(39) “Ordinary medical care” means medical procedures that are administered or performed on a routine basis and include, but are not limited to, inoculations, physical examinations, remedial treatment for minor illnesses and injuries, preventive services, medication management, chronic disease detection and treatment, and other medical procedures that are administered or performed on a routine basis and do not involve hospitalization, surgery, the use of general anesthesia, or the provision of psychotropic medications.
(40) “Parent” means a woman who gives birth to a child and a man whose consent to the adoption of the child would be required under s. 63.062(1). If a child has been legally adopted, the term “parent” means the adoptive mother or father of the child. The term does not include an individual whose parental relationship to the child has been legally terminated, or an alleged or prospective parent, unless the parental status falls within the terms of either s. 39.503(1) or s. 63.062(1).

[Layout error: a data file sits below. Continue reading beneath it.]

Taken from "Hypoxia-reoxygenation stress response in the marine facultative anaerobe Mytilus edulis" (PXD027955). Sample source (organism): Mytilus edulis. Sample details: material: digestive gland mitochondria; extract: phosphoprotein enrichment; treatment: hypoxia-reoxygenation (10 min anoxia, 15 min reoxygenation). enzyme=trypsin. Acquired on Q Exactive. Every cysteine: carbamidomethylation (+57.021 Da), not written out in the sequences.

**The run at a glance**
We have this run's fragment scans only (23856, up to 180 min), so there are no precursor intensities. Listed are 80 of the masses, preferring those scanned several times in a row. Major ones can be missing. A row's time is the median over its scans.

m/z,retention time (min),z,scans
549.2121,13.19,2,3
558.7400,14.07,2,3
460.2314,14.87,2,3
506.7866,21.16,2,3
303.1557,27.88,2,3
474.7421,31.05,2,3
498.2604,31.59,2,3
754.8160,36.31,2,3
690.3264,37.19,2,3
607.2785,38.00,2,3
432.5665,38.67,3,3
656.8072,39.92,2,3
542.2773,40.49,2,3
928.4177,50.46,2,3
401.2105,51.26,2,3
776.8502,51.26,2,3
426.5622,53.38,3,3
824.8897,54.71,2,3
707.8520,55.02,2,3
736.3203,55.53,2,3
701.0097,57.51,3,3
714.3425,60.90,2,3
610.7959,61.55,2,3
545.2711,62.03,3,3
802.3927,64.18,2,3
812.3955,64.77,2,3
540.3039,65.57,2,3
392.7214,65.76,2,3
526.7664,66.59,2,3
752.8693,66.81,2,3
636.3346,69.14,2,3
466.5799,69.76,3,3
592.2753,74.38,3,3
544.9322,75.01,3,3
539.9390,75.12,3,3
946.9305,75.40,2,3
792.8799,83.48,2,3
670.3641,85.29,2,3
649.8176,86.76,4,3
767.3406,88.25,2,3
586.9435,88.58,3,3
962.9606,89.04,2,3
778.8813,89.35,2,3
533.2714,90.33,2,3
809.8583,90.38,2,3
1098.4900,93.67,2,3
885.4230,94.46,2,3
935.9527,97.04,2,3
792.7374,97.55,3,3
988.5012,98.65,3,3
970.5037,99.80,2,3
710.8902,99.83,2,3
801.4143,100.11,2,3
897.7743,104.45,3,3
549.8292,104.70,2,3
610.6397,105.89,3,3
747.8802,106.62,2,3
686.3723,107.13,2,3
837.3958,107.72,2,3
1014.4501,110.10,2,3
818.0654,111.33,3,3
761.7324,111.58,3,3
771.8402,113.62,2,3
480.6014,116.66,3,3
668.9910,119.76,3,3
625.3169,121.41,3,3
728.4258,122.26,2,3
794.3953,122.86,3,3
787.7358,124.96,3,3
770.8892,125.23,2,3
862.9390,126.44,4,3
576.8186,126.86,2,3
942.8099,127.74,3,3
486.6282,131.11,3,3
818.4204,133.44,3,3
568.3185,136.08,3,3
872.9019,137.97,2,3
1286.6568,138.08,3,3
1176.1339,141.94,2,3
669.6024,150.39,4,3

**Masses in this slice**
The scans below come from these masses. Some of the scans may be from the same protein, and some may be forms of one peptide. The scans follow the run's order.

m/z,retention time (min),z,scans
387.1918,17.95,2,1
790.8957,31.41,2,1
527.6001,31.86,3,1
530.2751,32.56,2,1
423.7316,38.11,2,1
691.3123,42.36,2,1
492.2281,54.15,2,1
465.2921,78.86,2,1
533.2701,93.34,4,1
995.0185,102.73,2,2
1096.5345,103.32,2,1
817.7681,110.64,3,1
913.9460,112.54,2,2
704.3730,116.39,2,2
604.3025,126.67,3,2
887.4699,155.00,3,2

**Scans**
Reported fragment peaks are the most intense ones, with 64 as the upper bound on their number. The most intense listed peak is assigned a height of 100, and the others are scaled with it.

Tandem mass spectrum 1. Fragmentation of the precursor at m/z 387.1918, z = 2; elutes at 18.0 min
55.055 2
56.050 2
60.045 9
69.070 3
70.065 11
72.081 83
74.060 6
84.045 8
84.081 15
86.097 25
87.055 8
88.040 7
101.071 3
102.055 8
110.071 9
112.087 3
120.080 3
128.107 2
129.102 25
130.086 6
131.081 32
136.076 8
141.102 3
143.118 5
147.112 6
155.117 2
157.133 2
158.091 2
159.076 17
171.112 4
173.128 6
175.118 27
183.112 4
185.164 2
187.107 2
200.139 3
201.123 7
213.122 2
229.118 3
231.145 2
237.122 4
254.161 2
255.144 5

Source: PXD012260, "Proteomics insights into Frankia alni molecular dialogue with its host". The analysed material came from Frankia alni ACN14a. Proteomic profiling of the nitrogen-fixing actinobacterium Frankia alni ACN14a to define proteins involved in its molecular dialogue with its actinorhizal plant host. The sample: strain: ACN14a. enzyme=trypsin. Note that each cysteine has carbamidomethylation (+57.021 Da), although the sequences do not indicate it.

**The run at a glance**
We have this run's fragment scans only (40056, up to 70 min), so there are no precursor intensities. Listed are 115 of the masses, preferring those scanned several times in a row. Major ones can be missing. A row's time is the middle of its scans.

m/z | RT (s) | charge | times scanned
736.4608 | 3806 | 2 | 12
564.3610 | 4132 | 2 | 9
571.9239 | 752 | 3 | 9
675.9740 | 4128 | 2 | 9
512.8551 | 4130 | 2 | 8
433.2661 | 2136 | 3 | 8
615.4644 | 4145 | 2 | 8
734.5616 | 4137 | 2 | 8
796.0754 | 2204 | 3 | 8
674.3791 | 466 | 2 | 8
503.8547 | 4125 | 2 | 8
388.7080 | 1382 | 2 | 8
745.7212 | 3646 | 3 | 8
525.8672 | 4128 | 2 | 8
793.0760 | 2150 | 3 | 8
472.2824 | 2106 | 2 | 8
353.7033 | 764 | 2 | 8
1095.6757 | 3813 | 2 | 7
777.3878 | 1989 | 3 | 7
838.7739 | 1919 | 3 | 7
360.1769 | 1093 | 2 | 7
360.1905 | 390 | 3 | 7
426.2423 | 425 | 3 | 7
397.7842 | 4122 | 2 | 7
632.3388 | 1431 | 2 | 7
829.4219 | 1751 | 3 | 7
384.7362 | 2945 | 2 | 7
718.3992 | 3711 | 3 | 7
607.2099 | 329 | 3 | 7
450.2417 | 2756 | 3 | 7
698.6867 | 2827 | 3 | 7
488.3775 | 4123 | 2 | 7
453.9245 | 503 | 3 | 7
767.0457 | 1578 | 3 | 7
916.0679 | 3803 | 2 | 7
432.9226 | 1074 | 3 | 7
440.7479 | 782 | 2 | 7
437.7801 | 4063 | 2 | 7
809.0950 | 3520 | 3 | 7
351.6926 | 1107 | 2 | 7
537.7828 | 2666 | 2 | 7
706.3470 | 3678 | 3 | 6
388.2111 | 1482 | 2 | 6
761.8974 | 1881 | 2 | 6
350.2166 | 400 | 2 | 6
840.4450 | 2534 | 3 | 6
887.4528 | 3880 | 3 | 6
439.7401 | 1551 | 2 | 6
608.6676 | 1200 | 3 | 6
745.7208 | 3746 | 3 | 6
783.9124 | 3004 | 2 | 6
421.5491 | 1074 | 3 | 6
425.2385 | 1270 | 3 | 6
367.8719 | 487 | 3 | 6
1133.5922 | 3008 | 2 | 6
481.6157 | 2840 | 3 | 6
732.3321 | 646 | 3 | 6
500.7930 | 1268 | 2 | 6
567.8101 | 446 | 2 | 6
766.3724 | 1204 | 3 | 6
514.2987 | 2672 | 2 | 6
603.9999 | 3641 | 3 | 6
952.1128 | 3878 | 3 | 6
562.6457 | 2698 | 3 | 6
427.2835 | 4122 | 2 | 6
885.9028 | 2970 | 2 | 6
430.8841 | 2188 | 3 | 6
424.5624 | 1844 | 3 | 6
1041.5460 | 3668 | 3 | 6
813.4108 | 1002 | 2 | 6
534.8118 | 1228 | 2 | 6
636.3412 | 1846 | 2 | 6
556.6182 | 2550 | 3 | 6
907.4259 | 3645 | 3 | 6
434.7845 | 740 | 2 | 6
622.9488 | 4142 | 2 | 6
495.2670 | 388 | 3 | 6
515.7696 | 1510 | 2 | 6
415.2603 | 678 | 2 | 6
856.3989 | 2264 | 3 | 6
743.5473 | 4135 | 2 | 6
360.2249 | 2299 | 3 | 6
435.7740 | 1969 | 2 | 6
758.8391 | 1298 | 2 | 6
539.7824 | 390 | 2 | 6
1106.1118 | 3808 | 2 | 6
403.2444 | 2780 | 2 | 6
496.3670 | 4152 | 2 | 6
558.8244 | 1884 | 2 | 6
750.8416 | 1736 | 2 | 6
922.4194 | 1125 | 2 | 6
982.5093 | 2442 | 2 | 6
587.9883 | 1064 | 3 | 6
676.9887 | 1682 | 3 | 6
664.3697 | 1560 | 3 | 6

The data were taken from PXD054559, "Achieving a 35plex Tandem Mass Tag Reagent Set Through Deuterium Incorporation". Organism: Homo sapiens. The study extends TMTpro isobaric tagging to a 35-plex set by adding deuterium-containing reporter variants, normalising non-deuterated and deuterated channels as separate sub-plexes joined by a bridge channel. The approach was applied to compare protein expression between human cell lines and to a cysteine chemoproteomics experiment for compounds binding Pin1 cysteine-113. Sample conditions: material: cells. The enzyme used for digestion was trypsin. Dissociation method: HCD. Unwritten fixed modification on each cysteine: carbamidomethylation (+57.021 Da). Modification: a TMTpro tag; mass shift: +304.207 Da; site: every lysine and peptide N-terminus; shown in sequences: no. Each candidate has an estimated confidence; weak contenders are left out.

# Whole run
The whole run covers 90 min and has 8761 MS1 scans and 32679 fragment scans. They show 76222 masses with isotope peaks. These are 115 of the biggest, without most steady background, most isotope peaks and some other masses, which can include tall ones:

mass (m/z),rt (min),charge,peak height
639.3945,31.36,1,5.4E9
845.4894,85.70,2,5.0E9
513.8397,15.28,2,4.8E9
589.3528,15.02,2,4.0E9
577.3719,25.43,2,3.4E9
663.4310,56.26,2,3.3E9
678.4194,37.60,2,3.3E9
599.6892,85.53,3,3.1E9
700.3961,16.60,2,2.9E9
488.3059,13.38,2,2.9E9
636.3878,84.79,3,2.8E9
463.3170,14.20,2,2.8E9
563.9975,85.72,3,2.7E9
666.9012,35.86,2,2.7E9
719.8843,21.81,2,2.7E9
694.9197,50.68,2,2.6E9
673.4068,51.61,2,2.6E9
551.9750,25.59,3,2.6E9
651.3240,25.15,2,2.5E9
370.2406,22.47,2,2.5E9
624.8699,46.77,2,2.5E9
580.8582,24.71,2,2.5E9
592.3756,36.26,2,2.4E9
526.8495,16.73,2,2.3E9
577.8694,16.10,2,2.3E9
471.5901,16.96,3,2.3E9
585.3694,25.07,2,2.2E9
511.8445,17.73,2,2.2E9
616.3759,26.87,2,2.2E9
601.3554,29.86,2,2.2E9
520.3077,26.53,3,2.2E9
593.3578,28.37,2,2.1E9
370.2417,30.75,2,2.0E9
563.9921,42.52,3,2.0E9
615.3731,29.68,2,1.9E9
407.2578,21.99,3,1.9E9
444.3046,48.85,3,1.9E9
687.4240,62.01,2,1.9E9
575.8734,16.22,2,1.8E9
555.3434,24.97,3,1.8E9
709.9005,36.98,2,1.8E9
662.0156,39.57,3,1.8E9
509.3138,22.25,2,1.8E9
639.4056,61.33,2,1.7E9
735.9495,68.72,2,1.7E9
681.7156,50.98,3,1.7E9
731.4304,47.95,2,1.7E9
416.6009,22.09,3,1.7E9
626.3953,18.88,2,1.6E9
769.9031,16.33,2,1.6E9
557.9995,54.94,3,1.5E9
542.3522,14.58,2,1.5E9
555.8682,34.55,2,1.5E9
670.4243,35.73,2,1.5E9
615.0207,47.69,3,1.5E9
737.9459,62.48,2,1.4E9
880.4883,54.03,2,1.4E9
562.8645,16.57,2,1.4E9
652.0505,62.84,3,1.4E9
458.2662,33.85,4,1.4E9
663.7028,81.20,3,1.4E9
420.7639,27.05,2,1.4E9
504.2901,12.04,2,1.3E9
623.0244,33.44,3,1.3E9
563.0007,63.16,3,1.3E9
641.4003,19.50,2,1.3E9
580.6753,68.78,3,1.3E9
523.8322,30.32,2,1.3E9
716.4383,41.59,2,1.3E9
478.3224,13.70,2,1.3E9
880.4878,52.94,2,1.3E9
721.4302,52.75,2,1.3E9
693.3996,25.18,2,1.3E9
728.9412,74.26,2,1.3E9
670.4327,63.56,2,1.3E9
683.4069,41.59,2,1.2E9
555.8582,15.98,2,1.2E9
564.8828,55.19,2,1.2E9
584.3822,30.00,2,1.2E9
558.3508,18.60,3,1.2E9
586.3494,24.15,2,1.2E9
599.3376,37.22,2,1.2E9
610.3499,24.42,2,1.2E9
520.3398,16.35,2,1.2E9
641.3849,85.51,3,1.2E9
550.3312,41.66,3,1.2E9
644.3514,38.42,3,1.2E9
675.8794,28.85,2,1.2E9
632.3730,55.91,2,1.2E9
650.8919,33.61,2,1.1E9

(41) “Preliminary screening” means the gathering of preliminary information to be used in determining a child’s need for further evaluation or assessment or for referral for other substance abuse services through means such as psychosocial interviews; urine and breathalyzer screenings; and reviews of available educational, delinquency, and dependency records of the child.
(42) “Preventive services” means social services and other supportive and rehabilitative services provided to the parent of the child, the legal guardian of the child, or the custodian of the child and to the child for the purpose of averting the removal of the child from the home or disruption of a family which will or could result in the placement of a child in foster care. Social services and other supportive and rehabilitative services shall promote the child’s need for a safe, continuous, stable living environment and shall promote family autonomy and shall strengthen family life as the first priority whenever possible.